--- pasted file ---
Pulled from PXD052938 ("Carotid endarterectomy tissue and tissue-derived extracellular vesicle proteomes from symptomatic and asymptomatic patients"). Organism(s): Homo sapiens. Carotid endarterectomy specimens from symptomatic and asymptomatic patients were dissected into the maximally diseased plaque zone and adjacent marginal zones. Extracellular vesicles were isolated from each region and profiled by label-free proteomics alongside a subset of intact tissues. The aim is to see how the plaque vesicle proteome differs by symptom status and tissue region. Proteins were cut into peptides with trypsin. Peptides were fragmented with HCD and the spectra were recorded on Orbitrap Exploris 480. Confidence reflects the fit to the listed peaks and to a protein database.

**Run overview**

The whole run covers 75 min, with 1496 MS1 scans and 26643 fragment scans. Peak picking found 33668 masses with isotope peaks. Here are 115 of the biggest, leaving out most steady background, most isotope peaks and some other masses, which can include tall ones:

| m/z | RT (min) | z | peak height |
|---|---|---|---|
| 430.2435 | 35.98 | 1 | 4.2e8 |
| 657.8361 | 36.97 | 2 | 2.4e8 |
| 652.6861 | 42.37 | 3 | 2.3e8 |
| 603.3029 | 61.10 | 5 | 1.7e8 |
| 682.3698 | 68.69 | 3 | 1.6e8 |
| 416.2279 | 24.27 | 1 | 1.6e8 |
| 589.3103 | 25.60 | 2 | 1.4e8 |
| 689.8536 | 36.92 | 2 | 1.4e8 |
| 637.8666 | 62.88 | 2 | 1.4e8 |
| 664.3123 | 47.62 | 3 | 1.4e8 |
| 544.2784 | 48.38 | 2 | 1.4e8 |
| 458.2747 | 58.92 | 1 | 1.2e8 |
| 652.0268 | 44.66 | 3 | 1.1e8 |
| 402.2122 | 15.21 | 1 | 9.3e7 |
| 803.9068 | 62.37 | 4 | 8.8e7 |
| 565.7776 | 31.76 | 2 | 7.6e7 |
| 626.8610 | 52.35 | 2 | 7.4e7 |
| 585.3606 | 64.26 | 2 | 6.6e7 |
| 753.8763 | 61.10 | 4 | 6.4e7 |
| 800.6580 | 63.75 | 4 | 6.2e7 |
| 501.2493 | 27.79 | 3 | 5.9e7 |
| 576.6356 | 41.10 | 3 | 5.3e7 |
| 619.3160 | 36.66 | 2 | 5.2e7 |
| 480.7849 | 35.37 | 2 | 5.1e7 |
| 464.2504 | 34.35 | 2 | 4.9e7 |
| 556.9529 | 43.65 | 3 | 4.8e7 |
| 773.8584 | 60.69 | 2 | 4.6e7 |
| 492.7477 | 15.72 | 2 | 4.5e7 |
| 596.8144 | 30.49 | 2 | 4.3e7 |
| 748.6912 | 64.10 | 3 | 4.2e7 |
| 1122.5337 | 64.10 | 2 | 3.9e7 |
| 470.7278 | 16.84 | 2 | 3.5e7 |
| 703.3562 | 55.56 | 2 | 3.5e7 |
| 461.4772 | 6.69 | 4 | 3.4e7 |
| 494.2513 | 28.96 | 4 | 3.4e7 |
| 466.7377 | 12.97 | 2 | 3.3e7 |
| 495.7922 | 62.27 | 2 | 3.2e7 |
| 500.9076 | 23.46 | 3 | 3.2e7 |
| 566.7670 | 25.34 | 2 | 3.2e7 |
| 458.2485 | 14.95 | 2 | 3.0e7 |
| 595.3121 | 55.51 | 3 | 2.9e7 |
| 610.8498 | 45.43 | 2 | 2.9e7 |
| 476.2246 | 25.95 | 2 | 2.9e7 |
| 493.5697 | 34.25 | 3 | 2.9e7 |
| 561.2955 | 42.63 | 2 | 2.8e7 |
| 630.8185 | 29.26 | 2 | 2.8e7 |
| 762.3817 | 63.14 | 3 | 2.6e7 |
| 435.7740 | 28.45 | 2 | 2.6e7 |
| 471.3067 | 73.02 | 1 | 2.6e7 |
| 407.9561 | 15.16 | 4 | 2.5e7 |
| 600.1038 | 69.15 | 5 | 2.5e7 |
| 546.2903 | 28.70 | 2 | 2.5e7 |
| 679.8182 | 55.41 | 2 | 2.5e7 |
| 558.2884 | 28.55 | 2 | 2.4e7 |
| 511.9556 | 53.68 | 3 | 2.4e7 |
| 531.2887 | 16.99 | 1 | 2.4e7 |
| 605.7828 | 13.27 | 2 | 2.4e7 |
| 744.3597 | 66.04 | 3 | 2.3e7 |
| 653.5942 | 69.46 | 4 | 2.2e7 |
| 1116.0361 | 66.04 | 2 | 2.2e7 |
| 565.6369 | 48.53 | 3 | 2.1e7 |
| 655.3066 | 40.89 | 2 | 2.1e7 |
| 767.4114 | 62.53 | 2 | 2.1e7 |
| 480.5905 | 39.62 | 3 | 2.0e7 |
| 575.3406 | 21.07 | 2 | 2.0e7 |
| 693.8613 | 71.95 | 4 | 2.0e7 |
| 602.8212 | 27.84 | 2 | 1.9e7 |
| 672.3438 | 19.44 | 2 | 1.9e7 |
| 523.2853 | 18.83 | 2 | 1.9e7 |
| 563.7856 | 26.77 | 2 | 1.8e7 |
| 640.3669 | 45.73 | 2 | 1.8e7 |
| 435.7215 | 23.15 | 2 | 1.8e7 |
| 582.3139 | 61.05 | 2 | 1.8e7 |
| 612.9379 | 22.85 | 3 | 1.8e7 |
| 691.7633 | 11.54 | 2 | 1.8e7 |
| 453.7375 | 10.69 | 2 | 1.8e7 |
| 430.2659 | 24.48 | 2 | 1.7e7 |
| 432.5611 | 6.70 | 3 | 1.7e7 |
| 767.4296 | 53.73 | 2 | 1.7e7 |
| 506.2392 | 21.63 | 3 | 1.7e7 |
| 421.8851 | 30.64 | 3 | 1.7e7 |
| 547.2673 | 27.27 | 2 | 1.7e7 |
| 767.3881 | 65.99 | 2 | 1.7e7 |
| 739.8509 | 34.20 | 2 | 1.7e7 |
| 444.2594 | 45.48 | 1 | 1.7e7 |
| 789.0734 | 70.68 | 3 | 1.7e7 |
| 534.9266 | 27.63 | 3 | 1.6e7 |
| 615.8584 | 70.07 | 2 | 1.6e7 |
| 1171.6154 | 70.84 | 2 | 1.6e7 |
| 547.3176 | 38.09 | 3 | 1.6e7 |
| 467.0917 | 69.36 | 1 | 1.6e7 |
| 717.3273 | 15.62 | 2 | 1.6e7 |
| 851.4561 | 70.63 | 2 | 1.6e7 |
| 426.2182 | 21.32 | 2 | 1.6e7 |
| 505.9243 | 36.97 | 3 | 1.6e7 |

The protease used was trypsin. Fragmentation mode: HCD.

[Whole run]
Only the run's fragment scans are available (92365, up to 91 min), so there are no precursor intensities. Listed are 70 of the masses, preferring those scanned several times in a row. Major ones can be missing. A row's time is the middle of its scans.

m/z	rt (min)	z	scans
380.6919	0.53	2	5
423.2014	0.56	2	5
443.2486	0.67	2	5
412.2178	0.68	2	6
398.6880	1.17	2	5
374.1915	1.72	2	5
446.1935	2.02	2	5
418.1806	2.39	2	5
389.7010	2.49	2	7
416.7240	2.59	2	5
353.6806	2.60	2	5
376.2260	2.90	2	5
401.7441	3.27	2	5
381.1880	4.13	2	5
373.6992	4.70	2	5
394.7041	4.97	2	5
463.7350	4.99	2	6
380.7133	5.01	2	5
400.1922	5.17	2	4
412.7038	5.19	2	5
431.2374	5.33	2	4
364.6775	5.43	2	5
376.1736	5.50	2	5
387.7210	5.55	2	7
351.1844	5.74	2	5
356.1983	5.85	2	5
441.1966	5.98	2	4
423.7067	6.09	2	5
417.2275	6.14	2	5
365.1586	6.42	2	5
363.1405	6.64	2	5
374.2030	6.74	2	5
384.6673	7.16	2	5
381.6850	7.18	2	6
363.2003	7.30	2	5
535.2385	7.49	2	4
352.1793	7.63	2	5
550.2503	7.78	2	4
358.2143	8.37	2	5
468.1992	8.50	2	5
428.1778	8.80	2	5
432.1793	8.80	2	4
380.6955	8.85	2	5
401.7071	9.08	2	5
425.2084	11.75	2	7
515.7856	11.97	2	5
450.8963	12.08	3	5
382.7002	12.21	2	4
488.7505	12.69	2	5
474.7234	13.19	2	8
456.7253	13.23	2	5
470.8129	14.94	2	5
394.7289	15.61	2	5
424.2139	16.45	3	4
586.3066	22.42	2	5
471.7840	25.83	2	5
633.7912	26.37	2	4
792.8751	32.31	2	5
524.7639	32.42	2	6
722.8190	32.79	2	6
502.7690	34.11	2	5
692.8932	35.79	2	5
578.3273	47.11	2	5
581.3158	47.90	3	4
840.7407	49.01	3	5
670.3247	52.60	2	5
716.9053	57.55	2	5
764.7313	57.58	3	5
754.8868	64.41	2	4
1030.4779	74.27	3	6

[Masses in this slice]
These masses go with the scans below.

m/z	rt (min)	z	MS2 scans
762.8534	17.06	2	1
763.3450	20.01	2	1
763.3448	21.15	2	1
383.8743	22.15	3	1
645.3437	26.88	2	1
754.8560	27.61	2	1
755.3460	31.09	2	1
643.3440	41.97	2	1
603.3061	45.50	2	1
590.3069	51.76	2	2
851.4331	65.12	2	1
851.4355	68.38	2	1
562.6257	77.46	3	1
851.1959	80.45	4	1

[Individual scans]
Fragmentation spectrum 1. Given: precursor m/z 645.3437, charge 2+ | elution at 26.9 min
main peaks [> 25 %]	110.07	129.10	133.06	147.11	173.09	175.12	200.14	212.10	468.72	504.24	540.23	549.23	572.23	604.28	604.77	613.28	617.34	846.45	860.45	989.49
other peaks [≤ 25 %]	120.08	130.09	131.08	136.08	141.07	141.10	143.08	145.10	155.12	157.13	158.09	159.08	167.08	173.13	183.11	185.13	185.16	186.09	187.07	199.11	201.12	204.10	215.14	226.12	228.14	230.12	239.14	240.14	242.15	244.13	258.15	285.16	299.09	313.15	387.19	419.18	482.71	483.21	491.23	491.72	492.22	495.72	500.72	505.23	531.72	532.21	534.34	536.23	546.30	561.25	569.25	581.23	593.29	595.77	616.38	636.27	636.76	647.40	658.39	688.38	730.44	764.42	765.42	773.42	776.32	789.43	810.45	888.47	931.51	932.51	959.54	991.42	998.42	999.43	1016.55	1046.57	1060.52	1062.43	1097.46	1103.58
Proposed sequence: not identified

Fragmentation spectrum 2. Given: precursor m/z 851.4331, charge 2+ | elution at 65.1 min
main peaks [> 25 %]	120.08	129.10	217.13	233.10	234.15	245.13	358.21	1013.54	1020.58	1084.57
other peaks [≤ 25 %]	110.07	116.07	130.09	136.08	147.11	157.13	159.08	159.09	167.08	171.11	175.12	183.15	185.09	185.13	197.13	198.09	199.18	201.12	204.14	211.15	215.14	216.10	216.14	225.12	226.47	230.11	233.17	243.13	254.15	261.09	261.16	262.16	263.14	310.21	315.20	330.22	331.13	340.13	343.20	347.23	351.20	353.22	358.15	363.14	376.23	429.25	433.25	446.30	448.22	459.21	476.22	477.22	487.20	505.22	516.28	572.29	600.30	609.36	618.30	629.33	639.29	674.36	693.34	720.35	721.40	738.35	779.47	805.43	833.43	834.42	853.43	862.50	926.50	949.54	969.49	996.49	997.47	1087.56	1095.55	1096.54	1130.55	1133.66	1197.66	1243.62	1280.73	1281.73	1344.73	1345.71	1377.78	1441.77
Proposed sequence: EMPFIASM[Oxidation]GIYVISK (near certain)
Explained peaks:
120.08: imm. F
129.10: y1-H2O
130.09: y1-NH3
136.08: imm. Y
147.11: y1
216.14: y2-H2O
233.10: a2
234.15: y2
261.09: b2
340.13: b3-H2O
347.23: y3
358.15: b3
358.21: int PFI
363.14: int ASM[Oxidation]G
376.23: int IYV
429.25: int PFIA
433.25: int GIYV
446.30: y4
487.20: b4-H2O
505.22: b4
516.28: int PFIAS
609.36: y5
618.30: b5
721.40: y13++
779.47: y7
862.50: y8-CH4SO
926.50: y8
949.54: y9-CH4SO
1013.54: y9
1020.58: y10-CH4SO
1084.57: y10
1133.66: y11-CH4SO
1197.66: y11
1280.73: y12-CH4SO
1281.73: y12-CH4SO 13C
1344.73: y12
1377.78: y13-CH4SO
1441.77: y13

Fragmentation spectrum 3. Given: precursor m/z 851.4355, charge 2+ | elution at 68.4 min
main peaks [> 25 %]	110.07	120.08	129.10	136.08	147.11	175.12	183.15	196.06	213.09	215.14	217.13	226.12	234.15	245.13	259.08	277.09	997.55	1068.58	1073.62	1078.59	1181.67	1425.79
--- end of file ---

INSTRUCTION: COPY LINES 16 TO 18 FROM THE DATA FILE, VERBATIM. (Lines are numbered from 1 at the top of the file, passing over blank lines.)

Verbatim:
| 544.2784 | 48.38 | 2 | 1.4e8 |
| 458.2747 | 58.92 | 1 | 1.2e8 |
| 652.0268 | 44.66 | 3 | 1.1e8 |